A content model versus design system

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A content model distinct from a design system is crucial for an effective omnichannel content strategy. It is important to emphasize the importance of creating a semantic and connected content model that focuses on the nature of the content rather than its visual presentation.


The first important distinction to make is that content models should define semantics rather than layouts – substance before form. Rather than focusing on the appearance of content, a semantic content model uses types and attributes that reflect its meaning (H1, H2, H3, etc.). This allows delivery channels to understand the content and prioritize terms appropriately.

So, happy first
Another essential aspect of an effective content model is its ability to connect content rather than fragmenting it into independent pieces. This is why a good content model will allow its consistent use across multiple channels. For example, in an article or essay, different parts of content, such as headings and paragraphs, need the overall context to be understandable. By connecting these elements, content remains consistent and easy to manage, regardless of the delivery channel used.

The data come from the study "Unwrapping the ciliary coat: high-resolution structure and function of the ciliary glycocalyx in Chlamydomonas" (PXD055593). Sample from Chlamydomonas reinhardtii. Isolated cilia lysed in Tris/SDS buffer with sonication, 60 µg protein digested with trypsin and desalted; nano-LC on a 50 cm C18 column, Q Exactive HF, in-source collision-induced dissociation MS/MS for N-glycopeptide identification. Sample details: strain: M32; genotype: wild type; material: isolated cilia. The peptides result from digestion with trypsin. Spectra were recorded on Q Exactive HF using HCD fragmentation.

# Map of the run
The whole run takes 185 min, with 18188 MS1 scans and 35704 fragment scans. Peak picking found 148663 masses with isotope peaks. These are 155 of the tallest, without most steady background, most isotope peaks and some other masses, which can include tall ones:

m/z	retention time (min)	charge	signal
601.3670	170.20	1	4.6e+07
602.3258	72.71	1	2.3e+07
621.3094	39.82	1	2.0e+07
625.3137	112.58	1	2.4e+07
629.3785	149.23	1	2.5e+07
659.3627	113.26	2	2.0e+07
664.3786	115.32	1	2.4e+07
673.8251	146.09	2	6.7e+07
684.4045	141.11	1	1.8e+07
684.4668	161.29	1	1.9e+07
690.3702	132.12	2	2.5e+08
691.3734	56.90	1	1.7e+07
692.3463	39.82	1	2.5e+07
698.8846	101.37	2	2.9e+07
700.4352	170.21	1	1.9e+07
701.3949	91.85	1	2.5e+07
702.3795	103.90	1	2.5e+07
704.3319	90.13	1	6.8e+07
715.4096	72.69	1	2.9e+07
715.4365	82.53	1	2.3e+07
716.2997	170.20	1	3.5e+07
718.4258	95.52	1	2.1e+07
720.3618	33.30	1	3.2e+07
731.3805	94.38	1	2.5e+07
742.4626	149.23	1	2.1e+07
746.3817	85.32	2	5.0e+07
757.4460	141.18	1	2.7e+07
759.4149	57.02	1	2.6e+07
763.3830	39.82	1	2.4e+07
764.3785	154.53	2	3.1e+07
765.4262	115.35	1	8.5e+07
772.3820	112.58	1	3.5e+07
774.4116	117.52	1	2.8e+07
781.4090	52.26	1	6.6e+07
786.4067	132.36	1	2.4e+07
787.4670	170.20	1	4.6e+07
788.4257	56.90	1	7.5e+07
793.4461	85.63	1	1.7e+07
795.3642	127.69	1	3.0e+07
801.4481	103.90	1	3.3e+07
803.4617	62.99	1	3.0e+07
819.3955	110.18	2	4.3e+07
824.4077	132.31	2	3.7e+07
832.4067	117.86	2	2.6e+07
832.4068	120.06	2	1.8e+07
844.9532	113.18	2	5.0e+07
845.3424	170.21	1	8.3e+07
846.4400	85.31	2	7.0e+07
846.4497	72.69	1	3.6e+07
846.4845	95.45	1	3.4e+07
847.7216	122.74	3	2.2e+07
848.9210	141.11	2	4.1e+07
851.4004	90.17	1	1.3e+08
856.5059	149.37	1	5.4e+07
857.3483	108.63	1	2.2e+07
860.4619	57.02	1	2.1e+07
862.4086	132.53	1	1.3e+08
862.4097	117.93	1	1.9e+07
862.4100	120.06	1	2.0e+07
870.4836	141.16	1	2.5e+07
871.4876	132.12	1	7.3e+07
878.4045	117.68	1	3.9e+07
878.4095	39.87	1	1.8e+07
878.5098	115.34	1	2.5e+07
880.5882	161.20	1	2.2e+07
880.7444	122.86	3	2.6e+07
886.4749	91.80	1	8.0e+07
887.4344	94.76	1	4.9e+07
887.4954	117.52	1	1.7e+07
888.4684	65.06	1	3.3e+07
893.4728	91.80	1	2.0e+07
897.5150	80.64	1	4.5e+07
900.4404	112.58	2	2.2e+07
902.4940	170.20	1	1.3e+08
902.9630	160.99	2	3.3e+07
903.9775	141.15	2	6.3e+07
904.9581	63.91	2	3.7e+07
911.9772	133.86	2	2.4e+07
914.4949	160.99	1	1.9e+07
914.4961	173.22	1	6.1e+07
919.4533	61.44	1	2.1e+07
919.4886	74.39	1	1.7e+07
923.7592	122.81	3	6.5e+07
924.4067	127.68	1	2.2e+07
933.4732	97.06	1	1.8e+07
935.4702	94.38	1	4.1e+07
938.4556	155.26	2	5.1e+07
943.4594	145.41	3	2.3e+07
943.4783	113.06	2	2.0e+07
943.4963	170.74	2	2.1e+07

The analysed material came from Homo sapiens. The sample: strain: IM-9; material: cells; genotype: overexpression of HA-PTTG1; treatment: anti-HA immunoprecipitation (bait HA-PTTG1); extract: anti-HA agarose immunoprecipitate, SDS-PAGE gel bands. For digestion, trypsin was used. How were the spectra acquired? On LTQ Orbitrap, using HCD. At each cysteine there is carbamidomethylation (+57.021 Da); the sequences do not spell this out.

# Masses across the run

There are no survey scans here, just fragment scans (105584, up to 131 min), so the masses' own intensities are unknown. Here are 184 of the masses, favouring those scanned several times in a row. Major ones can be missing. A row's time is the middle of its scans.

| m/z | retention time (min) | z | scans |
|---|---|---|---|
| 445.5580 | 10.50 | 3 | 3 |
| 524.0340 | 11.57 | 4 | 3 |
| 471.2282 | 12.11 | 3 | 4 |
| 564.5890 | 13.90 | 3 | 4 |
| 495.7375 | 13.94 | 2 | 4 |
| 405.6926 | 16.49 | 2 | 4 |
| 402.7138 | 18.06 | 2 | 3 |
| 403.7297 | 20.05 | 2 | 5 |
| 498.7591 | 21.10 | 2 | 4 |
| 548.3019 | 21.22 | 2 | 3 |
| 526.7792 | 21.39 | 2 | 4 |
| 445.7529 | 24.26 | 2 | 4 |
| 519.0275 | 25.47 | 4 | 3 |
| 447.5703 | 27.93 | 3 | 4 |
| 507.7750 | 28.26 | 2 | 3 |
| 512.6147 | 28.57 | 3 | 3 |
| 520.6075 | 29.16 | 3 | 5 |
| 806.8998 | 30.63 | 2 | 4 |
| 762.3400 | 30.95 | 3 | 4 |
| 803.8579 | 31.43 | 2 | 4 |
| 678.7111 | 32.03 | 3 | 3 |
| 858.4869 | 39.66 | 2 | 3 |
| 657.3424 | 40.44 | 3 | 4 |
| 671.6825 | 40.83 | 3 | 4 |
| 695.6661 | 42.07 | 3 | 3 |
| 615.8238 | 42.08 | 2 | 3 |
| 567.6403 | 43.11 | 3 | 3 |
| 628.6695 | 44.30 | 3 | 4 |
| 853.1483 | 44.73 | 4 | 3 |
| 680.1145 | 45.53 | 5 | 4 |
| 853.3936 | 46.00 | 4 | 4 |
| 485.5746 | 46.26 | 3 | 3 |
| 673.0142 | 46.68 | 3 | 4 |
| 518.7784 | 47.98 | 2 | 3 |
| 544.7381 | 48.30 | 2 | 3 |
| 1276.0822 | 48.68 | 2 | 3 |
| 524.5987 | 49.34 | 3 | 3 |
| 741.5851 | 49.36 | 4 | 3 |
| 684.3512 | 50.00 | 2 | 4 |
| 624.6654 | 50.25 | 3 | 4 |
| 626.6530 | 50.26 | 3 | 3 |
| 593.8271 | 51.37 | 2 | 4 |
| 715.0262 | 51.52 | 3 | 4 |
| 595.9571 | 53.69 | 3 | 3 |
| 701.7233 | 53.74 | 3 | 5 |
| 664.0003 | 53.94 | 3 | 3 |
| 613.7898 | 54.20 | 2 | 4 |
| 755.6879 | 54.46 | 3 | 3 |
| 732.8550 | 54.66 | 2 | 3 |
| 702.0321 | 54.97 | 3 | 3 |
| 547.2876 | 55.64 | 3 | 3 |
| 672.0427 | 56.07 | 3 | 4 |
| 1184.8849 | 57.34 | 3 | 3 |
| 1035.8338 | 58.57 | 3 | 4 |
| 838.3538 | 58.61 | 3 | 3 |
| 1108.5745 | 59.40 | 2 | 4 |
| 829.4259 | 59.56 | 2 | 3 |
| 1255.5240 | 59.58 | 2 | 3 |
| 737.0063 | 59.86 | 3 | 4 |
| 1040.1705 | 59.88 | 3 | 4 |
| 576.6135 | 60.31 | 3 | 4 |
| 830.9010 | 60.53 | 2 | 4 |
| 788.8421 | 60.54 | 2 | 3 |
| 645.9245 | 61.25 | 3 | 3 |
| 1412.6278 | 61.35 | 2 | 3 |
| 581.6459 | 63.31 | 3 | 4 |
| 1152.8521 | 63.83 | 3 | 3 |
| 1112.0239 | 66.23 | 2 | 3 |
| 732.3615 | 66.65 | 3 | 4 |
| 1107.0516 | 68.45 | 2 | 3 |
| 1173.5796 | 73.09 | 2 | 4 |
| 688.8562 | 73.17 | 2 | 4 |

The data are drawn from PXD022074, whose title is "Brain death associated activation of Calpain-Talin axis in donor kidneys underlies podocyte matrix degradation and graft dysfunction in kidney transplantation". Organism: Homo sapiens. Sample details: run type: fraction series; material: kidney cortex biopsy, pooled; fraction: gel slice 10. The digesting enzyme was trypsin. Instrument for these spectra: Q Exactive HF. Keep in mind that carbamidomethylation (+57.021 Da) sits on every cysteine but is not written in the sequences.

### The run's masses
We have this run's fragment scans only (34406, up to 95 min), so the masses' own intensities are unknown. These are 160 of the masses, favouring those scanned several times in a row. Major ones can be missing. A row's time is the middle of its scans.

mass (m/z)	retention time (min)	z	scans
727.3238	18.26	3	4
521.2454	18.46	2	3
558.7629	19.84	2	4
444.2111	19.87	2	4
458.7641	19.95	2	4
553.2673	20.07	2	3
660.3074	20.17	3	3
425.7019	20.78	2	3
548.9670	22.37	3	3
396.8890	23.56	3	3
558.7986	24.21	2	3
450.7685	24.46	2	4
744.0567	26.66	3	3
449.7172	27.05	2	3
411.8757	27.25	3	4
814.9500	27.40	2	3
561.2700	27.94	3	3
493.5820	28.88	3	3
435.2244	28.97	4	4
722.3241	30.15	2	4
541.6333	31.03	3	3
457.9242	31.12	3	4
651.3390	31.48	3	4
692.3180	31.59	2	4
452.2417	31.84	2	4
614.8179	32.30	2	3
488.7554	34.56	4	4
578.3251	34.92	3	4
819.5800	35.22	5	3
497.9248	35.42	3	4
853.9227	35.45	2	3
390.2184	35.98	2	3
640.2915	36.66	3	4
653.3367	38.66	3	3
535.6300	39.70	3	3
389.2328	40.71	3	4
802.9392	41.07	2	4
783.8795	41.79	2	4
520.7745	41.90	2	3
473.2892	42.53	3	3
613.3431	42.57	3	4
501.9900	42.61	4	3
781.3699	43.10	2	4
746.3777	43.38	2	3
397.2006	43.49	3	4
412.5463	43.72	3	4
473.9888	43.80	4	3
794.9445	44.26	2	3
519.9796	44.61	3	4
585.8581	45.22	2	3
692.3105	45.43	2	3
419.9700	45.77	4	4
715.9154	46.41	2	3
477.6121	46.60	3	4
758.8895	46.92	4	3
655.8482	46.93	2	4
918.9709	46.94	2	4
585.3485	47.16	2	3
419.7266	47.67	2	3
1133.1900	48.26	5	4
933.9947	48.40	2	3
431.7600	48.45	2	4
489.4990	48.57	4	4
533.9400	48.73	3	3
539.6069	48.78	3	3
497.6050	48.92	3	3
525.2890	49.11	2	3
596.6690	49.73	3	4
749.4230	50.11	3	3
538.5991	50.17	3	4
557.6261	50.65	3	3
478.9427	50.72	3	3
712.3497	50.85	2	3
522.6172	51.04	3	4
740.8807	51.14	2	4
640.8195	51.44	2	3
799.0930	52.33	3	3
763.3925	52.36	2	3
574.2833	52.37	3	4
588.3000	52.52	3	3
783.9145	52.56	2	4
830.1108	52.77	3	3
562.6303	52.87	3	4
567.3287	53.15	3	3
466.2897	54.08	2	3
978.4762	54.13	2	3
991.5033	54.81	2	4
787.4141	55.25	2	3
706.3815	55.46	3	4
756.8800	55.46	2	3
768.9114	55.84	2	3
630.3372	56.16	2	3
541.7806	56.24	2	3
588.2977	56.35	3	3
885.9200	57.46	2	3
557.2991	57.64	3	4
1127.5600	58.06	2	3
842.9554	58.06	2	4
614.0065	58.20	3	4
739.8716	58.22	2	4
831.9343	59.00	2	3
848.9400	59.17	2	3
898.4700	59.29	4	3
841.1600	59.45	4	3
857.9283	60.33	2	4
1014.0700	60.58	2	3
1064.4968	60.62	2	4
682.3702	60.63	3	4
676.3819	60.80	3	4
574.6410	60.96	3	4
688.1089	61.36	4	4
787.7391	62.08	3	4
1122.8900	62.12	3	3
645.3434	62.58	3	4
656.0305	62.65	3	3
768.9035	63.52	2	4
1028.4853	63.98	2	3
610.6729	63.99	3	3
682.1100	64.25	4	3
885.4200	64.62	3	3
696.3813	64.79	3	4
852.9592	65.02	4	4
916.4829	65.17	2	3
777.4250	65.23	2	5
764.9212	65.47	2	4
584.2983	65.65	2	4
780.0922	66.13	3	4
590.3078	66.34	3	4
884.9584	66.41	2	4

The benefits of a semantic and connected content model
Separating content from its visual presentation also makes design updates easier without requiring major content changes. By avoiding tightly tying content to a specific design, it becomes easier to make visual changes without disrupting the integrity of the content itself.

A “semantic” content model allows you to better optimize content SEO using standards such as Schema.org. By making their content more intelligible to search engines, websites considerably improve their visibility in results thanks to clear and structured information.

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